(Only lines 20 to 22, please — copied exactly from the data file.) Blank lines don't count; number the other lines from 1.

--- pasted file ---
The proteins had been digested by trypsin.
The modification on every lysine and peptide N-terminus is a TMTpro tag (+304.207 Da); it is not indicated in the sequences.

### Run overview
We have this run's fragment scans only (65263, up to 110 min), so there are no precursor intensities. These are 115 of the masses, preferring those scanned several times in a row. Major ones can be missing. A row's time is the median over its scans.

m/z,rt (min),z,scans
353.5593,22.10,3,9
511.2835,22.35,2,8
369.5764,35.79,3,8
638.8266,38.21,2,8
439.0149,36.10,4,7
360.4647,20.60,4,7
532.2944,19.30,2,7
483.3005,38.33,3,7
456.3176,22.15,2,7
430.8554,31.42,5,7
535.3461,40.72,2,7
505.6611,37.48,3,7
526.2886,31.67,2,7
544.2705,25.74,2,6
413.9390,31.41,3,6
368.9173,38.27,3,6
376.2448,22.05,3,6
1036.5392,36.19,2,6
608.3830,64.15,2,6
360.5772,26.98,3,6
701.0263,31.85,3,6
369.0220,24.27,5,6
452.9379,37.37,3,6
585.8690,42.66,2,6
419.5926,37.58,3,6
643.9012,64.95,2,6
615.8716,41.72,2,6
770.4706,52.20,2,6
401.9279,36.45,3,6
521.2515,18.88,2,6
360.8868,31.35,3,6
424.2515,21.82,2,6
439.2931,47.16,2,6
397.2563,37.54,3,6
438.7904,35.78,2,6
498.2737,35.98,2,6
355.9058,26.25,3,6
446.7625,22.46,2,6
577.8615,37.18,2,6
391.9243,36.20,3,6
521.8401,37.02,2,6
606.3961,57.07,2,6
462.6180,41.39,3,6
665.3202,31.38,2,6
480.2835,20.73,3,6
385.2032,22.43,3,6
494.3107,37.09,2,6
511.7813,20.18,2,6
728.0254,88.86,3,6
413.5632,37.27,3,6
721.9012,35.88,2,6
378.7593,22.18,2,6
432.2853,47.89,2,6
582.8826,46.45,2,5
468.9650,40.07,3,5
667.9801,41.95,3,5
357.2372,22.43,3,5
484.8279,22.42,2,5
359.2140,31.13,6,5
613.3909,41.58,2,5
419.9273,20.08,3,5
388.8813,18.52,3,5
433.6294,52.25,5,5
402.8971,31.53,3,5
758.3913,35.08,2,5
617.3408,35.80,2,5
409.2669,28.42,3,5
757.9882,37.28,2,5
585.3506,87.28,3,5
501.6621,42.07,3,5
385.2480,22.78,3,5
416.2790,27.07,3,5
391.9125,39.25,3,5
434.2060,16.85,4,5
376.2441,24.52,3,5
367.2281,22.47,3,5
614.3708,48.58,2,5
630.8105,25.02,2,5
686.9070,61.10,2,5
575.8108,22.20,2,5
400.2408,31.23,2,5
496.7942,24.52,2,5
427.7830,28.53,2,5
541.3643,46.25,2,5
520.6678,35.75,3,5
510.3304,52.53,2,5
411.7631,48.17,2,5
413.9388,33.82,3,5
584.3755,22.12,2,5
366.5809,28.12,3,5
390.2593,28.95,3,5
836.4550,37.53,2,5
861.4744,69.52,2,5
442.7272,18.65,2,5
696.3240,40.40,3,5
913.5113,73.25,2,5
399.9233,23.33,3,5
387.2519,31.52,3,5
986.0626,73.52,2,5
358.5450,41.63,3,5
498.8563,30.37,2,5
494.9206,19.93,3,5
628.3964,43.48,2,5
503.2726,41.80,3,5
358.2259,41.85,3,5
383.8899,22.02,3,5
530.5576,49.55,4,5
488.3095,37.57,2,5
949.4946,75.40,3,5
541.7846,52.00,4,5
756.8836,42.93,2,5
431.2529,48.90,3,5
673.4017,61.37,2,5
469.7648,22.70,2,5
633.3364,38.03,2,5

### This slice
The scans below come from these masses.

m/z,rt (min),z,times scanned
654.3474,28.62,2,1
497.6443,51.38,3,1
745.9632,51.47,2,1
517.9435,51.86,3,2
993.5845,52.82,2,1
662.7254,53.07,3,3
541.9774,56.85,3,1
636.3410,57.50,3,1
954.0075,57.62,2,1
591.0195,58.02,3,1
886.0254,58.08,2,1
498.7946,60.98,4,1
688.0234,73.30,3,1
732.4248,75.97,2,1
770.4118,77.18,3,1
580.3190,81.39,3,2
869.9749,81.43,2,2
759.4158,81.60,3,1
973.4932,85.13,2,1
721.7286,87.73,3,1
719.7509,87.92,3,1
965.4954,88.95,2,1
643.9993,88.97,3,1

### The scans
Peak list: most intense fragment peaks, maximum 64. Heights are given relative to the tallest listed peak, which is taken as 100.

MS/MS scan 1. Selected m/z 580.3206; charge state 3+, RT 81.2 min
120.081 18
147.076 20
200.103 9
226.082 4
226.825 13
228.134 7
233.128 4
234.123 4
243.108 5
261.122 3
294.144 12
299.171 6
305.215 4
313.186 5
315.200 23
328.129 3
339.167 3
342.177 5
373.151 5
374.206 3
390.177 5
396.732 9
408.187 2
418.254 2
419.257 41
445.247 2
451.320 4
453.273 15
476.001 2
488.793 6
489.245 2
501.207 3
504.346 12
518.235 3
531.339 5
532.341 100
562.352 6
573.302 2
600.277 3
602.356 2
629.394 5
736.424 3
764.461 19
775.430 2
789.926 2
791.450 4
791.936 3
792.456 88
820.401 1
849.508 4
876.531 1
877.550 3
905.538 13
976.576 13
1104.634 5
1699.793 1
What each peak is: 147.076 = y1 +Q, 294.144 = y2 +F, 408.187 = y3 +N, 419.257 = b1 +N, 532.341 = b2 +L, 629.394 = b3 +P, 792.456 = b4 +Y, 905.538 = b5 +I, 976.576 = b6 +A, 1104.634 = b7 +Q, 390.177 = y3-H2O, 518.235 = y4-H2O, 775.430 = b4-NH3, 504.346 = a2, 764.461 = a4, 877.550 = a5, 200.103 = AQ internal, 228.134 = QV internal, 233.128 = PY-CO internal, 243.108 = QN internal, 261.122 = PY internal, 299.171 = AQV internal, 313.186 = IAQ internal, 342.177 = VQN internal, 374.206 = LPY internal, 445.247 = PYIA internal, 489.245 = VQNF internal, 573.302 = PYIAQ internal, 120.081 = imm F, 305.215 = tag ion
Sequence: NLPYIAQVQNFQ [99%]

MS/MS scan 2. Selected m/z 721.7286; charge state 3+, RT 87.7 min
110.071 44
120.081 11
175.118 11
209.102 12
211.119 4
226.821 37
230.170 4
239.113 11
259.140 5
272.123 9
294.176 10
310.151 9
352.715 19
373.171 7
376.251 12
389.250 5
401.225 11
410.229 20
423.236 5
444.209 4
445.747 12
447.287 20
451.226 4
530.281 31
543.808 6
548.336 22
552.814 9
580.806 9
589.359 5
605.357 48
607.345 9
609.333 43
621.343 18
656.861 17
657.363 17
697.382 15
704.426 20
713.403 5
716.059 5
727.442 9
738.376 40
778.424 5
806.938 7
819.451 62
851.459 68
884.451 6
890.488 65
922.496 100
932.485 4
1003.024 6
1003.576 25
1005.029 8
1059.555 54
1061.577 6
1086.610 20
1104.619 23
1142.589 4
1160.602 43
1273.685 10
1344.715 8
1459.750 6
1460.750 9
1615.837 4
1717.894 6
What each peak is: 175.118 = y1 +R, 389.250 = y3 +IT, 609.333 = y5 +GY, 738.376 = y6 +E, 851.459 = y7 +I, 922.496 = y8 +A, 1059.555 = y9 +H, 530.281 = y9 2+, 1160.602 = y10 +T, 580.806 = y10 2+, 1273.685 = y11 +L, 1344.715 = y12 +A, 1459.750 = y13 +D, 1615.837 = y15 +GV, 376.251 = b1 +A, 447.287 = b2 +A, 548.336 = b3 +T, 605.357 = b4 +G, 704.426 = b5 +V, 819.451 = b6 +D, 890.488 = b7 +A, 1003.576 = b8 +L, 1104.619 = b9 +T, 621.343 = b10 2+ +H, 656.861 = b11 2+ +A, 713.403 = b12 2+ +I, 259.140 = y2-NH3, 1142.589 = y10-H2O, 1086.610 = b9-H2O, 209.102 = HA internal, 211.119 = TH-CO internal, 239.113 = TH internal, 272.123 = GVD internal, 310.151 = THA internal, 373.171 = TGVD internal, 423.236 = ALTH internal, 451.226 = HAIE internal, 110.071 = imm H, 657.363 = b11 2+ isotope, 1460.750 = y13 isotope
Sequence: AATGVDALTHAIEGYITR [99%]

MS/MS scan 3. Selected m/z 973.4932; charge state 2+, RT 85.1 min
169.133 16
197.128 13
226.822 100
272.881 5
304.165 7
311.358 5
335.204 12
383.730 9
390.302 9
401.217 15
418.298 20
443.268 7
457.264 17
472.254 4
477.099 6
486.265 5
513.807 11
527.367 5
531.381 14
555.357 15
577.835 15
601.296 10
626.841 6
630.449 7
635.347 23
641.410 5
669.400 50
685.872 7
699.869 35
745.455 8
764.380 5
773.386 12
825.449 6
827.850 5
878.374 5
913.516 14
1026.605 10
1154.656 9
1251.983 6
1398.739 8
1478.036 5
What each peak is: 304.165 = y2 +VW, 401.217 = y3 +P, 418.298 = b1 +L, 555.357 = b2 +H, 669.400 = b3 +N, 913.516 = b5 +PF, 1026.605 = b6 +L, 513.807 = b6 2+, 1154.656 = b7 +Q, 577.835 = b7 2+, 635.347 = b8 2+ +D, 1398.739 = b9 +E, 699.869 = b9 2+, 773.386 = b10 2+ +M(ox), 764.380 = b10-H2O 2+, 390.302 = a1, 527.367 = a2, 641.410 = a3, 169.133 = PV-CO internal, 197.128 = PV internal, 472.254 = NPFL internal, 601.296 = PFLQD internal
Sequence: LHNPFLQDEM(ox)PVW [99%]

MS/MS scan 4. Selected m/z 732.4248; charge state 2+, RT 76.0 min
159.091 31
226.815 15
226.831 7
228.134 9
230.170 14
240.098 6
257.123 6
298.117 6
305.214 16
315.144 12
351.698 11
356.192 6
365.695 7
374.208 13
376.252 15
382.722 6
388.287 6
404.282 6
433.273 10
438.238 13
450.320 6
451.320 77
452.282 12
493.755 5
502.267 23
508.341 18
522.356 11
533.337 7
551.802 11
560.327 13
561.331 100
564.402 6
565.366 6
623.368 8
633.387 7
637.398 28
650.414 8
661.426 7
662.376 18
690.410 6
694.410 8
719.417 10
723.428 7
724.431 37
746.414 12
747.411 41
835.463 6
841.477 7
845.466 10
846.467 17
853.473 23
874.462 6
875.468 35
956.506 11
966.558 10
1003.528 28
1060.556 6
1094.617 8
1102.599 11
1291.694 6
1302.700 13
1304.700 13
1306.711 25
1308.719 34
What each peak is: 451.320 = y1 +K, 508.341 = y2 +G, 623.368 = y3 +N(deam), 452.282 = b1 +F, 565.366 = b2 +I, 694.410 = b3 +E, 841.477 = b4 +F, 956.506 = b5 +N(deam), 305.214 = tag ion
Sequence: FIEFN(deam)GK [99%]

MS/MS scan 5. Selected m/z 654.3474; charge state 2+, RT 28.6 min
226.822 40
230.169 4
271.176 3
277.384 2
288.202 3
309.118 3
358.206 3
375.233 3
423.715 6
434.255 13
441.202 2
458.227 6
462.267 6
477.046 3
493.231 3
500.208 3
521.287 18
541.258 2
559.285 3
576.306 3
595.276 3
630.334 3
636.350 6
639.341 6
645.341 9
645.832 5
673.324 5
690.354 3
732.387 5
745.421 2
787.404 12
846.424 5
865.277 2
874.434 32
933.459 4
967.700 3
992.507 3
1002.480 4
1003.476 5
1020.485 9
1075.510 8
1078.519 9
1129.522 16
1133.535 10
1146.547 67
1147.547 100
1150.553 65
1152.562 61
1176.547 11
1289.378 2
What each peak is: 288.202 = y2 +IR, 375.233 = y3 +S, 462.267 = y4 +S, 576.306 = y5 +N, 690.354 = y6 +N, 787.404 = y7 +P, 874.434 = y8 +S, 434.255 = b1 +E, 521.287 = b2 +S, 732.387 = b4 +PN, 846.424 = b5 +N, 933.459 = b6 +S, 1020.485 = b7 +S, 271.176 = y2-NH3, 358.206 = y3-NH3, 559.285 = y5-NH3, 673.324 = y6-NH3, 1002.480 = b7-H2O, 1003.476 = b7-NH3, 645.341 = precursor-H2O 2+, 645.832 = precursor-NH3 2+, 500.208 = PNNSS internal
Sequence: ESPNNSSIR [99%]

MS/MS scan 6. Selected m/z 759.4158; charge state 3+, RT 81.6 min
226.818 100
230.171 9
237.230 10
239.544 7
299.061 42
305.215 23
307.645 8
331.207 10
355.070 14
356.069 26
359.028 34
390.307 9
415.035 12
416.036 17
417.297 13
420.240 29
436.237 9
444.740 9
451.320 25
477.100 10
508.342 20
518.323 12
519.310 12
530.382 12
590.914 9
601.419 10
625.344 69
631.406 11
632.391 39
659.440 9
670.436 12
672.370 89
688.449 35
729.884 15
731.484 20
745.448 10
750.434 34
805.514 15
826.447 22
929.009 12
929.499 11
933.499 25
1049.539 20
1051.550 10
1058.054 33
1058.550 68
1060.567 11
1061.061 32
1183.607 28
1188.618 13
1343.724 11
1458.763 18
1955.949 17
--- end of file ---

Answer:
413.9390,31.41,3,6
368.9173,38.27,3,6
376.2448,22.05,3,6